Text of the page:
The transition to a sustainable bio-based society depends on the development and use of alternate sources of energy and materials. Making the promise of biofuels and biorenewables a reality is within the grasp of scientific research and technological innovation, yet more is obviously needed to make it happen. Innovation is an inter-locking set of dependencies between the development of new technology and markets, consumer behaviour and receptiveness to new technology, but can the interdependencies be anticipated? Can the interdependencies be thought of as a series of events that must cascade in an orchestrated series, for which careful planning is needed? For example, what new expectations are being placed on primary producers, and how bioeconomic potential of regions be identified and cultivated? What new roles can social science play as it is called upon to prospectively explore options for the future of the bio-based economy, particularly as difficult socio-economic transitions are anticipated and the burden of responsible research and innovation will be experienced more acutely? And perhaps above all else, who, with which skills, will usher in this new, integrated scientific and social agenda? This conference will engage these themes and questions, and will by its end raise three issues for the development of joint statements from the conference:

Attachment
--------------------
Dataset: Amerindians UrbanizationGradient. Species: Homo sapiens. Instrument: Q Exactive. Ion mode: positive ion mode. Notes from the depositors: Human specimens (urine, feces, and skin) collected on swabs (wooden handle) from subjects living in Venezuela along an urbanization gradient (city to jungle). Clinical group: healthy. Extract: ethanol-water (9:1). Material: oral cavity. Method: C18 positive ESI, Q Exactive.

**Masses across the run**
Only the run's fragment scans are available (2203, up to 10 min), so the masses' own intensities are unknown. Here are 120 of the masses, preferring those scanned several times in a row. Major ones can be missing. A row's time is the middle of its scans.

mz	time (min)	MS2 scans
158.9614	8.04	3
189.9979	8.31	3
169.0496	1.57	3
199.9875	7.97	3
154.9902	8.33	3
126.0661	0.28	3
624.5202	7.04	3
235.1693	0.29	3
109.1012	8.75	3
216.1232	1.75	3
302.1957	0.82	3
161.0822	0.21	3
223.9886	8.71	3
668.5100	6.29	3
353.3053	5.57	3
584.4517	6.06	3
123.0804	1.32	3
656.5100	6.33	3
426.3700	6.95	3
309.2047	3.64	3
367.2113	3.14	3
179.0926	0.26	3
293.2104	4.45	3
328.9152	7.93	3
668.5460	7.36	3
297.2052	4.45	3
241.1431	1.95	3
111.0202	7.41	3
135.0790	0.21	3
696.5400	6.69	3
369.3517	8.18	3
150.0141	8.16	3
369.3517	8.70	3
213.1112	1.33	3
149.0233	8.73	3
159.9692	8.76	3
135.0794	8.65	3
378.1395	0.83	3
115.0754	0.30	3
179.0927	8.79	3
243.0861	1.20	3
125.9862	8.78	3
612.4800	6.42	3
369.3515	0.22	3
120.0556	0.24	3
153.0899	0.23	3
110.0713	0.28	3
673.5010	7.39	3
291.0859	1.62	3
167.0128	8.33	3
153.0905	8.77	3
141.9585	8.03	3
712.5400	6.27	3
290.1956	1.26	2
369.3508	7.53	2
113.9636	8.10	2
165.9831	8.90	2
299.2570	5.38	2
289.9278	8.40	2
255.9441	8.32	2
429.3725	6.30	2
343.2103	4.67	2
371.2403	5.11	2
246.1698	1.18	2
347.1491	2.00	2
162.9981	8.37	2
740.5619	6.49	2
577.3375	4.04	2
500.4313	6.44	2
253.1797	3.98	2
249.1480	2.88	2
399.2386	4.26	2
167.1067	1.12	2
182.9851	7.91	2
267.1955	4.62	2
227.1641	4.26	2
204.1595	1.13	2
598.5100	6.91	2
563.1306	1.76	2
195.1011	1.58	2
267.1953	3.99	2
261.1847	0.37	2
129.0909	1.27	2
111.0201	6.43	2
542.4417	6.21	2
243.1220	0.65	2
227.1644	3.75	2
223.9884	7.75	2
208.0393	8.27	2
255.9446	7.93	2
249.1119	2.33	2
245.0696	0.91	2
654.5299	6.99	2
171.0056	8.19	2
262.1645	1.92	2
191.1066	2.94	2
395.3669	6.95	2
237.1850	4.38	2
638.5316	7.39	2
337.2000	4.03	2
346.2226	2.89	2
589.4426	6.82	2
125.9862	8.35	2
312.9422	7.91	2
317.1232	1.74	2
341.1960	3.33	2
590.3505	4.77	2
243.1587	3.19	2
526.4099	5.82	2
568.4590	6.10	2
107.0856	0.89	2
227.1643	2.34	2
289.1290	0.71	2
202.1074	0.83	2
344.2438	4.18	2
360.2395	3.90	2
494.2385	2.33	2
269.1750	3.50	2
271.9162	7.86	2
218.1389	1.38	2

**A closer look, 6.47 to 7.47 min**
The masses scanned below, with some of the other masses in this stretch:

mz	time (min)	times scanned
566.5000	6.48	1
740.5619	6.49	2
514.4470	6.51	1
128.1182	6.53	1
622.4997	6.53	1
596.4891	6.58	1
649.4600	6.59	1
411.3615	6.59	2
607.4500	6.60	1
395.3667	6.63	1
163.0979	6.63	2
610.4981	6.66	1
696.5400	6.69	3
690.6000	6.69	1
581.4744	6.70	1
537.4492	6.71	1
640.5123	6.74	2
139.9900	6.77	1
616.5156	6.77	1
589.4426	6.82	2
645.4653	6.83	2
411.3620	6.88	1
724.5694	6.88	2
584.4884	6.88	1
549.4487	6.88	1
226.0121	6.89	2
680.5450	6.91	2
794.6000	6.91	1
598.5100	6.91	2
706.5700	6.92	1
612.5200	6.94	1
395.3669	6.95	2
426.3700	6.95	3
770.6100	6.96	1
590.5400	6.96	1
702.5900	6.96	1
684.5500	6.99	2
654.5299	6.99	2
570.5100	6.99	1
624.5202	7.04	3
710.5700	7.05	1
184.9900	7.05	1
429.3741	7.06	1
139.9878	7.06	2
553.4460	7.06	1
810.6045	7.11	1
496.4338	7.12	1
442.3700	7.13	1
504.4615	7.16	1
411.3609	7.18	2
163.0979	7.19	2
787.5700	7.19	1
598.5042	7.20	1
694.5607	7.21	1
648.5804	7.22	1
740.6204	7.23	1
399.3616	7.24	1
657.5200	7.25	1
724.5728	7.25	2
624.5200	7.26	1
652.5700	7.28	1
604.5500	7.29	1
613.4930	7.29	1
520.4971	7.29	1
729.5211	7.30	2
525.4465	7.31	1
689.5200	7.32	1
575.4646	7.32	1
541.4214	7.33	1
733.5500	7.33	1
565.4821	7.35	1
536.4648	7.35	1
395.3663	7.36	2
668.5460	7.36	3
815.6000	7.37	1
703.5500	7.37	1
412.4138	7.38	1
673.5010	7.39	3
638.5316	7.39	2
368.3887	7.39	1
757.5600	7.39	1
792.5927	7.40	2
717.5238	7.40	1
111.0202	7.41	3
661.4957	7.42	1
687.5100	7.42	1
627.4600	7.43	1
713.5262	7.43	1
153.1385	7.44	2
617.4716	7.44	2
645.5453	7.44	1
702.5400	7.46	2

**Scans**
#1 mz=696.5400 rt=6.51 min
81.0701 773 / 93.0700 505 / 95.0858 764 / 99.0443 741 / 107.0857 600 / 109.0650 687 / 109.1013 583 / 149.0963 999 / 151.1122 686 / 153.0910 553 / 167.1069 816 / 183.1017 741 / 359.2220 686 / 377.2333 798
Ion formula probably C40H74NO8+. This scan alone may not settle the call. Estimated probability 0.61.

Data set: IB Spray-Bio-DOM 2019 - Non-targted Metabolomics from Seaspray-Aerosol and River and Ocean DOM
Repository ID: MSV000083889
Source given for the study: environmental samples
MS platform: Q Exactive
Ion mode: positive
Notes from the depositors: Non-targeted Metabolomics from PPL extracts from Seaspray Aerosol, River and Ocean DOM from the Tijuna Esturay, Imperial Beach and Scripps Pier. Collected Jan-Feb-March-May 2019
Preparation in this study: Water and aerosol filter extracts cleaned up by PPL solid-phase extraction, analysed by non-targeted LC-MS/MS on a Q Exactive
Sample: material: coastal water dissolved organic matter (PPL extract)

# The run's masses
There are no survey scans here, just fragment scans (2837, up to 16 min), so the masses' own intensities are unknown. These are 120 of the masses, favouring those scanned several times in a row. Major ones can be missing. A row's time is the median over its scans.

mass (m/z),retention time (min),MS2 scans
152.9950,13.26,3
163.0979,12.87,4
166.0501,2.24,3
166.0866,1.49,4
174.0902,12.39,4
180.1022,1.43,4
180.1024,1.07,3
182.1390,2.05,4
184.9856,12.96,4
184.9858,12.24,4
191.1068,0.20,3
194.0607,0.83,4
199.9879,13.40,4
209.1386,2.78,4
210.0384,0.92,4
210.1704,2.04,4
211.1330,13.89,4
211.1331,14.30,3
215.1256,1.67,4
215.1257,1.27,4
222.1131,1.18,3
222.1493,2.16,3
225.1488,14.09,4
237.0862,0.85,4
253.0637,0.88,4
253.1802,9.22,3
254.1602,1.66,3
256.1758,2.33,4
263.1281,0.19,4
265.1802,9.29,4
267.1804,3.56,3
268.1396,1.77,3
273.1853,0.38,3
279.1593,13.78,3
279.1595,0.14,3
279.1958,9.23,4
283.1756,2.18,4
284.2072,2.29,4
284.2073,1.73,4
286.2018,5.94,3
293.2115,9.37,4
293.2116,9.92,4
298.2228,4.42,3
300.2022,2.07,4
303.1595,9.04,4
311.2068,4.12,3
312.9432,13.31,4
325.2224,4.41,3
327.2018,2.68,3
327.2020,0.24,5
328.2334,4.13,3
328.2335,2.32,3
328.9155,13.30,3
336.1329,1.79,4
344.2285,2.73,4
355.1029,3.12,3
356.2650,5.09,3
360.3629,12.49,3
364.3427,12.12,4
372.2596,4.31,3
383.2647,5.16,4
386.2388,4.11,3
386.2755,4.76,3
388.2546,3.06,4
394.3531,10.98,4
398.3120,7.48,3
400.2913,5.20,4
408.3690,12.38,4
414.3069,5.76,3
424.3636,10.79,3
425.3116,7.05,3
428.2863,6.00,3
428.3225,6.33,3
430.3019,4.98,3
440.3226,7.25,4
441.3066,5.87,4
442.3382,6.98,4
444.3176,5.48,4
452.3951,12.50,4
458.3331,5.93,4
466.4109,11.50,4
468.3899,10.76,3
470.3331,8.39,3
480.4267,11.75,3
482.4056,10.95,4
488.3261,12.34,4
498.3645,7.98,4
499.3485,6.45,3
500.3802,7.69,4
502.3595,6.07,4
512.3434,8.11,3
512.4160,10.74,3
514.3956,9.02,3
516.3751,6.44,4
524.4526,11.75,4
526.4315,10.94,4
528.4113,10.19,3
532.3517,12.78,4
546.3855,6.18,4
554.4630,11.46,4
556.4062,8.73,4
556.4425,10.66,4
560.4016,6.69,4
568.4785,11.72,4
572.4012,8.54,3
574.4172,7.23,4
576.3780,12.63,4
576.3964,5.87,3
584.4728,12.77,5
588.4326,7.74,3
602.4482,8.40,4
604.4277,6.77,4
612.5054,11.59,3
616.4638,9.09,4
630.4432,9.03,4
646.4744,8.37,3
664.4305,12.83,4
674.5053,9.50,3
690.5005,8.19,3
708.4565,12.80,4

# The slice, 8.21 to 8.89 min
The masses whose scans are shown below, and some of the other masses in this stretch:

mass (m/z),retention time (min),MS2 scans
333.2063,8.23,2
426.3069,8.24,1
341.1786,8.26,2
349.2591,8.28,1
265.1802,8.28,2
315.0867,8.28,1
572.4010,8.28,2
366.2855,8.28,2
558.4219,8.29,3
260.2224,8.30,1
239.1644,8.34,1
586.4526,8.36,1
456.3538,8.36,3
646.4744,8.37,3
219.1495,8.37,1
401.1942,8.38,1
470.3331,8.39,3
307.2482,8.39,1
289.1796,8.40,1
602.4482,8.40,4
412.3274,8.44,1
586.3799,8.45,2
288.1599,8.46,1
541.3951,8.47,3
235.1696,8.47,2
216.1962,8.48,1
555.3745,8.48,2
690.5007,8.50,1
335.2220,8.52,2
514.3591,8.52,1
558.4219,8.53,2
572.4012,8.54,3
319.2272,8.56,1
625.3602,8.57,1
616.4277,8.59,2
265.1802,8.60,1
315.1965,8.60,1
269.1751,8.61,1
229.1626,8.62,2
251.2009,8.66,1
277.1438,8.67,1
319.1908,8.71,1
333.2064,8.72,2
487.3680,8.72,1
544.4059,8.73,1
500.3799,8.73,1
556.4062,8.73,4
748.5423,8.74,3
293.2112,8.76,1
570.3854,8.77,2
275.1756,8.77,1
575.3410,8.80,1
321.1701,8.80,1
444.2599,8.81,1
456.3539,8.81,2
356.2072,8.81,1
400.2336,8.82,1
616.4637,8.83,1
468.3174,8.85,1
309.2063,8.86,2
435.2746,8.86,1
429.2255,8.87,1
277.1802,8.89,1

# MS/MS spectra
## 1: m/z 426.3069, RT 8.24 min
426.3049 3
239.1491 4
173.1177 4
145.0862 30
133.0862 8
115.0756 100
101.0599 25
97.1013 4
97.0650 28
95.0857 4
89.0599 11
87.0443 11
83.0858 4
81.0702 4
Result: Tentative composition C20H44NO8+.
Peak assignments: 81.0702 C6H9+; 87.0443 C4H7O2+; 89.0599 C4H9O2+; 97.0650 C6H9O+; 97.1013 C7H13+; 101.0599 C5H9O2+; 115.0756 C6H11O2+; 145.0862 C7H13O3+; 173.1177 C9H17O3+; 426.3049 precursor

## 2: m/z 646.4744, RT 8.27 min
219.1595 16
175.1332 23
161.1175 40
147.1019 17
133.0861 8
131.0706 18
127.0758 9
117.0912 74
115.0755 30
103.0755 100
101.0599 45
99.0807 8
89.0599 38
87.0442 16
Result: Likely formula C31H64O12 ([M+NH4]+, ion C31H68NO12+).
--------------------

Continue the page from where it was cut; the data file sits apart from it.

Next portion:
1. “What do we need to consider, or prioritise, if we are going to enable a biobased society capable of sustainably producing (and using) bioenergy and biorenewables?”
2. “What are the desired outcomes of integrating RRI in Horizon 2020 scientific programmes, and what steps need to be taken now to ensure that that the desire outcomes actually happen over the next seven years?”
3. “What skills, and integration of scientific and non-scientific competencies, are needed for the bioeconomy, and how should the biobased society’s human capital agenda be driven forward?”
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